" O little girl of the rushes, Be tranquil and stay quiet; There is no need for you to be haughty In solitude, all alone. If I have scattered your rushes, It is natural that there are more of them; I shall gather a great bundle for you, And a load of them for good measure(?)."

This is one of the best-known of Irish Gaelic songs, and numerous versions exist of both words and air. The beautiful tune here given may well be thought to be worthy of a better theme; at the same time, the excellent assonance of the original makes the poem a melodious one.
The girl was presumably gathering rushes for thatch or for carpet-making, but her bundle has the same symbolical meaning as thyme in English folk song, such as the familiar verse in "The Seeds of Love":

I once had a sprig of thyme,
It prospered night and day,
By chance there came a false young man
And he stole my thyme away.

A popular Irish song was sometimes given an English dress and issued as a broadsheet; and in this case I give the broadsheet version in place of a strict metrical translation of the original. The humble and unknown translators of such pieces knew Irish well, but their knowledge of English prosody was far to seek; and so, probably quite unconsciously, they imitated the assonance of their originals. To realise this to the full, one must bear in mind that the pronunciation is that of the Irish countryside—"daycent" for "decent", "crayture" for "creature", "plaising" for "pleasing", "aisy" for "easy", and so on. The internal assonance then becomes obvious. To take the third verse as an example:

I said, 'My charming crayture,
Be plaz'sing to me and kind,
This moment is the sayson
That engages my tender mind.
These rushes cost some labour,
'Tis plarn that the like do grow ;
Then grant me your kind favour,
Embrace me and ayse my woe'.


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Subject: RE: Info Req: An Binsin Luachra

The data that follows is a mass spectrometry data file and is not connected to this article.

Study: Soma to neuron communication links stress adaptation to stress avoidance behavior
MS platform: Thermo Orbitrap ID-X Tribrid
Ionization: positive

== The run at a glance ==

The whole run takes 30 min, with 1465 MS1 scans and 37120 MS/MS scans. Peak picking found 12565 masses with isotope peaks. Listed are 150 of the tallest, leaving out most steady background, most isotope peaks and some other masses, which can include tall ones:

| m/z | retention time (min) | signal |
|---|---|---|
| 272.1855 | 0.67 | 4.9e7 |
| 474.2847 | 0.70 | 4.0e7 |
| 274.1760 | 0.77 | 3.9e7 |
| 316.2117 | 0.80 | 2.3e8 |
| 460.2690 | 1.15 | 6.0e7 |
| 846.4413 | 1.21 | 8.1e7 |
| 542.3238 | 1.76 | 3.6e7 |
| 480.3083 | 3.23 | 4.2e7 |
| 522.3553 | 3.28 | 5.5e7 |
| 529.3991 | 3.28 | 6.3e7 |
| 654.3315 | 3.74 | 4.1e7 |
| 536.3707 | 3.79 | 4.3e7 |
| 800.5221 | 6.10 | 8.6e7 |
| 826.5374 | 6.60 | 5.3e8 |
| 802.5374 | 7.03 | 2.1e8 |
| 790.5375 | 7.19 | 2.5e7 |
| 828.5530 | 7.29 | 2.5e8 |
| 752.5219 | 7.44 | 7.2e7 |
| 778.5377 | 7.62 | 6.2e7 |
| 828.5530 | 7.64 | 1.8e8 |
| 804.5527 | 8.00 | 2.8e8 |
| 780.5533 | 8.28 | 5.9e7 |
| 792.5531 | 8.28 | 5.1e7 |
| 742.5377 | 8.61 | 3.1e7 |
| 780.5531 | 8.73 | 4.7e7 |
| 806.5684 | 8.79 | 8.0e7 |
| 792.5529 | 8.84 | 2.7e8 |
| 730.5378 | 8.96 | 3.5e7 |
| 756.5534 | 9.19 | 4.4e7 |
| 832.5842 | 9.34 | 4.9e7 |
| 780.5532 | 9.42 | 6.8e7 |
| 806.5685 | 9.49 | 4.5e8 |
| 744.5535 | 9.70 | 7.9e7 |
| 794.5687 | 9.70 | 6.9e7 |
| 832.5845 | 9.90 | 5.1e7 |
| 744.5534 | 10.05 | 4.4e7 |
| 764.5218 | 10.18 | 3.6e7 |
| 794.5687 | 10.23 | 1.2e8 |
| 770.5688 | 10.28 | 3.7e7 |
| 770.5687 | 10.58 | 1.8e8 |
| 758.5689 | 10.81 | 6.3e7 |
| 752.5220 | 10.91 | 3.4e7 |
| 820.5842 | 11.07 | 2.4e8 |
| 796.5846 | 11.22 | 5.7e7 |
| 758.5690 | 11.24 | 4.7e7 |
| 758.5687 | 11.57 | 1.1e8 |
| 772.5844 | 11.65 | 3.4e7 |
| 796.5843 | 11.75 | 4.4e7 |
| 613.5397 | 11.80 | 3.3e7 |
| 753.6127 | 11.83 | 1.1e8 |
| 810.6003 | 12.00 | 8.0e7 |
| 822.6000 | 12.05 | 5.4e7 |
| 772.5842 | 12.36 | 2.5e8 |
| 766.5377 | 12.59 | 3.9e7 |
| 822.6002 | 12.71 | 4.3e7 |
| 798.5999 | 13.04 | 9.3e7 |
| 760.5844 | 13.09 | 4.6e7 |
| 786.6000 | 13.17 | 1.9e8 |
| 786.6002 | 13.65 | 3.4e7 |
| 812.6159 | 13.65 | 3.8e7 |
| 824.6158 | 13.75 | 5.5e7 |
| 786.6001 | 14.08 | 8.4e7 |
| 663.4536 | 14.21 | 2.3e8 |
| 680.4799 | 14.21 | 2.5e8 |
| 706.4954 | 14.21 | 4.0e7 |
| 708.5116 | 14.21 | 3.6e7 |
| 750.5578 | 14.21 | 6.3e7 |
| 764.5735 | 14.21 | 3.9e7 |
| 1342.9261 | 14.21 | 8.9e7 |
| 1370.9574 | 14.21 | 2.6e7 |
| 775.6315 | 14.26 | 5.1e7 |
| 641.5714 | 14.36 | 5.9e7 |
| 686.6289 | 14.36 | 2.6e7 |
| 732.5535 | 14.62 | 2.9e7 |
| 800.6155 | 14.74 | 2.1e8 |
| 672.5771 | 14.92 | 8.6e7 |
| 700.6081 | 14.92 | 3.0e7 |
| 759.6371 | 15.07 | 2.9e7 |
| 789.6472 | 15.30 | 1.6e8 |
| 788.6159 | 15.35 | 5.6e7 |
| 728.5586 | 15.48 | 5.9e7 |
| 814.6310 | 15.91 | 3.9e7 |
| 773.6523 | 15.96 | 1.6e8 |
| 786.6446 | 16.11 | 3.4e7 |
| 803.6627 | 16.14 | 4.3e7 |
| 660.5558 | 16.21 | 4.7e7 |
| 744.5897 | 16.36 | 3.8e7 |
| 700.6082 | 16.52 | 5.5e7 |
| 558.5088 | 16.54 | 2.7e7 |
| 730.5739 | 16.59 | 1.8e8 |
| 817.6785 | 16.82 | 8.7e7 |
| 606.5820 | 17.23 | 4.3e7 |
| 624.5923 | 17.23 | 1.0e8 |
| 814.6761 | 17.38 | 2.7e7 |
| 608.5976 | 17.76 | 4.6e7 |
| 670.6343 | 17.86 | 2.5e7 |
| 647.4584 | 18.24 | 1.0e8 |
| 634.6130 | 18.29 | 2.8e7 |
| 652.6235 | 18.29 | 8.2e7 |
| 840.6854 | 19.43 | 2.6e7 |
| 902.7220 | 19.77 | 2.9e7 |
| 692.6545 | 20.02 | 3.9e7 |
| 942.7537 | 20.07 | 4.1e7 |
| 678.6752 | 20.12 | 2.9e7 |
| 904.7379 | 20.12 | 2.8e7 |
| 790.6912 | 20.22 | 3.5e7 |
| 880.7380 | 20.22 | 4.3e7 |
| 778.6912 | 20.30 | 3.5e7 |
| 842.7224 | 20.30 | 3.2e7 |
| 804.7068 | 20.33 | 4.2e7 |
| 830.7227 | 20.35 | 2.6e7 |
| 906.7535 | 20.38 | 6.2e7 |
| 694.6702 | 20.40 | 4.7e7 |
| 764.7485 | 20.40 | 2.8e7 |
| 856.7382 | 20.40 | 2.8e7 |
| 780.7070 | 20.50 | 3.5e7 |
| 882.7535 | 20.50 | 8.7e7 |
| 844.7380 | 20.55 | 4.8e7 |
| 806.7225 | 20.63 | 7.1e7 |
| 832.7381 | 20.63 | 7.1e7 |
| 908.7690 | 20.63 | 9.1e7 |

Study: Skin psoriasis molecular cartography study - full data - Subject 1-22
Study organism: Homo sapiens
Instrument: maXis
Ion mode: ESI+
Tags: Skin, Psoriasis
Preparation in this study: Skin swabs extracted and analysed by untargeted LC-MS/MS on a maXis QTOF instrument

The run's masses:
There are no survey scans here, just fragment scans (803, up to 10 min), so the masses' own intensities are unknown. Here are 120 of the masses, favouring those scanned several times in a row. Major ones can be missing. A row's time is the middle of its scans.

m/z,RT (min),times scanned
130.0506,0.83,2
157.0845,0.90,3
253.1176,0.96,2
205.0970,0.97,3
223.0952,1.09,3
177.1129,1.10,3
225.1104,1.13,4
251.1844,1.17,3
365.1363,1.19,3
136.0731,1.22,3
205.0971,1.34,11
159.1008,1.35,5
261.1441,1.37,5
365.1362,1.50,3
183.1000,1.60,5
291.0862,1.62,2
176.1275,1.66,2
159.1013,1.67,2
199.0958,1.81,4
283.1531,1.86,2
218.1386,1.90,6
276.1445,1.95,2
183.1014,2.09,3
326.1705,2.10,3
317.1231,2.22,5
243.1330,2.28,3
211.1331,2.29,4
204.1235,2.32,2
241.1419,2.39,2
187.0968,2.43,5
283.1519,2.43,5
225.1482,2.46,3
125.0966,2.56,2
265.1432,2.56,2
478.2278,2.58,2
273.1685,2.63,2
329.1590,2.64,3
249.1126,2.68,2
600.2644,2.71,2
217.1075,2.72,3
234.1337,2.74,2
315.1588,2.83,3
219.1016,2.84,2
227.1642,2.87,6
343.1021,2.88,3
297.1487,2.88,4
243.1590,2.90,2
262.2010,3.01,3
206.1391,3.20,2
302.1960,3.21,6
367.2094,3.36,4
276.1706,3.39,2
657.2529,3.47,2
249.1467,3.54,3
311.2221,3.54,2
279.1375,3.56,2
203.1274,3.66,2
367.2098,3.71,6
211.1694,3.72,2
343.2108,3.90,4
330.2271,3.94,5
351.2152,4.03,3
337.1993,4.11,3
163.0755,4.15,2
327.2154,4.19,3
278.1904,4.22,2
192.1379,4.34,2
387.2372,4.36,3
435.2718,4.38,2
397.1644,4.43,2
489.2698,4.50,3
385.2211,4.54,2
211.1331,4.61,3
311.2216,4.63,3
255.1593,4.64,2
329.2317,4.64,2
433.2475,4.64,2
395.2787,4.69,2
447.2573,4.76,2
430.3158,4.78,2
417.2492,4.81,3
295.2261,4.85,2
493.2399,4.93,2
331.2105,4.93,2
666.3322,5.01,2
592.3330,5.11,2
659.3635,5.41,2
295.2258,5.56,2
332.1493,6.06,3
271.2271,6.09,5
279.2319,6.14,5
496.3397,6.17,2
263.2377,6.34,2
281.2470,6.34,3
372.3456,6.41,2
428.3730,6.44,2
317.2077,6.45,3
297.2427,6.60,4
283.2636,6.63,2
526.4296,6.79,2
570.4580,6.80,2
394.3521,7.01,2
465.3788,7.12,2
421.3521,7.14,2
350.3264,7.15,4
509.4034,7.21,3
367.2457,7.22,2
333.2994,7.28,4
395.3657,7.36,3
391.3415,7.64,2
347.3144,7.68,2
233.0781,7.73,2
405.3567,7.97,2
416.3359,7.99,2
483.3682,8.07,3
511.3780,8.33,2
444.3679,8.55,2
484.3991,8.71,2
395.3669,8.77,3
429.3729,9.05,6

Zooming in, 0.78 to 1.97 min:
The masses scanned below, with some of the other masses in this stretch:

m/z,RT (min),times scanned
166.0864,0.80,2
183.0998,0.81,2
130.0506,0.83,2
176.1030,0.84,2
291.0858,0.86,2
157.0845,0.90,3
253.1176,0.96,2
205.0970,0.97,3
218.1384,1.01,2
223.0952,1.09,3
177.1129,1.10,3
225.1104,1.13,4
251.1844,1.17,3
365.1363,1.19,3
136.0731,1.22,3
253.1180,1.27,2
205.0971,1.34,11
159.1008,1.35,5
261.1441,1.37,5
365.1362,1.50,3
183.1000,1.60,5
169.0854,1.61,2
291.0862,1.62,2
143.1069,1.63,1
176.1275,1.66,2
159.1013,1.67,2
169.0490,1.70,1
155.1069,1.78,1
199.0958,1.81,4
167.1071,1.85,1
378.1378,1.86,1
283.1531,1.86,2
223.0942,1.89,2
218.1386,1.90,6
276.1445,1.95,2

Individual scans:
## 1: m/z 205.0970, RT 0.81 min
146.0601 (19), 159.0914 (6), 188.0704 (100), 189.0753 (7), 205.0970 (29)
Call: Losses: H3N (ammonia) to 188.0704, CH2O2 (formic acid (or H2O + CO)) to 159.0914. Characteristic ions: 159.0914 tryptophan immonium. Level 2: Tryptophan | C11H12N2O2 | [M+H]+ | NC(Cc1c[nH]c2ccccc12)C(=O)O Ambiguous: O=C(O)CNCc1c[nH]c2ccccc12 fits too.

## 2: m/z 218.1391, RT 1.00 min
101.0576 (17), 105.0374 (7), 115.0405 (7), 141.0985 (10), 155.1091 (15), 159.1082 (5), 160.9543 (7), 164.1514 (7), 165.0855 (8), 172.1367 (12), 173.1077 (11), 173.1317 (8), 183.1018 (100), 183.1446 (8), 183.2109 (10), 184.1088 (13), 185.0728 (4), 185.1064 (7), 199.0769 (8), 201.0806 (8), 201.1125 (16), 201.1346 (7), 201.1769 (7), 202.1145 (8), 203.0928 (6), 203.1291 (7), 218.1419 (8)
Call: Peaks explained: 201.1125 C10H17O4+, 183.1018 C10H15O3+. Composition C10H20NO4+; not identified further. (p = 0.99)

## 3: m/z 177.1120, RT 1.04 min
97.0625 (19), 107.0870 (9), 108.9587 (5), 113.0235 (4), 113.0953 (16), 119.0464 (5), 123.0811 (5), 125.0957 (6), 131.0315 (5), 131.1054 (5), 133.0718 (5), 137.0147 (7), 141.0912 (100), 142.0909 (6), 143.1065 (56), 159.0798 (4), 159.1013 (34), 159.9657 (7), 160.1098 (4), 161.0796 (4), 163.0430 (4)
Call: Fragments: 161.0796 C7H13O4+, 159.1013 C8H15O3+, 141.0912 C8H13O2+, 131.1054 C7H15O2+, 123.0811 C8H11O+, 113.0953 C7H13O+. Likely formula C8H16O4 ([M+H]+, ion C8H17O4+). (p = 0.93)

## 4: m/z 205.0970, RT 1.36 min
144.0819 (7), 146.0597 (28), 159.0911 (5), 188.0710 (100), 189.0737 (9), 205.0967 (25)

From: GUEST,JTT
Date: 07 Jul 13 - 06:50 AM

Hi Áine - A paper using An Binsín Luachra as an example was given here -

http://www.nafco2012.com/?page_id=718

- but it doesn't say by whom; a little email may help you, and you could follow up with the person who made the presentation.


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Subject: RE: Info Req: An Binsin Luachra
From: GUEST,franc 91
Date: 17 Aug 15 - 01:24 PM

This is one of the songs to be found in the book and CD 'Tidil Eidil Ero - Amhranaiocht Thraidisiunta don Aos Og' published by Oidhreacht Chorca Dhuibhne, Baile an Fheirtéaraigh, Co. Chiarrai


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Subject: RE: Info Req: An Binsin Luachra
From: keberoxu
Date: 25 Nov 15 - 08:59 PM

For what it's worth, another translation.

T H E   L I T T L E   B E N C H   O F   R U S H E S

One day I journeyed lonely
Along the road to milk-white Clare,
My dog beside me only,
My gun in hand, and free from care;
When, lo! I met a maiden
Of bright and golden shining hair --
With greenest rushes laden,
To make a bench -- this fairest fair!

"O, girl of greenest rushes,
This burden suits you not too well --
I fain would spare your blushes,
But come with me to yonder dell;
The priests will never know it,
Until the songful, soulful thrush
Speak Gaelic as a poet,
The blackbird from the greenwood bush.

"My darling girl, my own dear,
Don't pout, but lay your rushes by,
You know you are here alone, dear,
And have no friend to help you nigh.
I've tossed your rushes rather,
But more remain uncut behind --
And I'll hie off, and gather
For you a larger bench, you'll find."


author: James Clarence Mangan
date: 1849 (the year he died)
p. 171,
Volume 4, Poems
The Collected Works of James Clarence Mangan
Irish Academic Press: 1999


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Subject: RE: Info Req: An Binsin Luachra
From: keberoxu
Date: 23 Jul 16 - 03:19 PM

A cassette tape album published by Clo Iar Chonnachta includes this song. The sean-nós singer is Seán de hÓra, and the name of the album is Ó Chorca Dhuibhne. If I can listen to a copy, I will report back to this thread.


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Subject: RE: Info Req: An Binsin Luachra
From: GUEST
Date: 24 Jul 16 - 12:58 AM

This is more or less what de hOra sings, with some changes in words.

Do bhíos maidean drúchta go huaigneach agus mé ag siúl na trá,
Mo ghadhair a bhí go huasal ag gluaiseacht is mo ghunna im láimh,
'sea do dhearcas chugam an stuabhean ba dheirge grua, is í ba mhílse bláth,
Is do bhí ábhar binsín bainte aici den luachair ba ghlaise fás.

Is a chailín bhig na luachra, an ligfeása do bheart ar lár,
Ar bhruach na coille craobhaí, sinn ag éisteacht le guth an choileáin,
Is sagart ní bhfaighidh scéal air ná aon duine eile go bhfaigheadsa bás,
Nó go dtiocfaidh an chaint don gcéirsigh, is nuair a dh'iompóidh an lon dubh bán.

Is a chailín bhig na luachra, glac suaimhneas agus fan go réidh,
Mar ní call duit a bheith chomh buartha in uaigneas is tú ansúd leat féin,
Mar b'fhearr liomsa a bheith ag baint na luachra is dá hiompar go lá mo bháis,
Ná do leanbh do bheith ar mo ghualainn id chuardach is gan tú le fáil.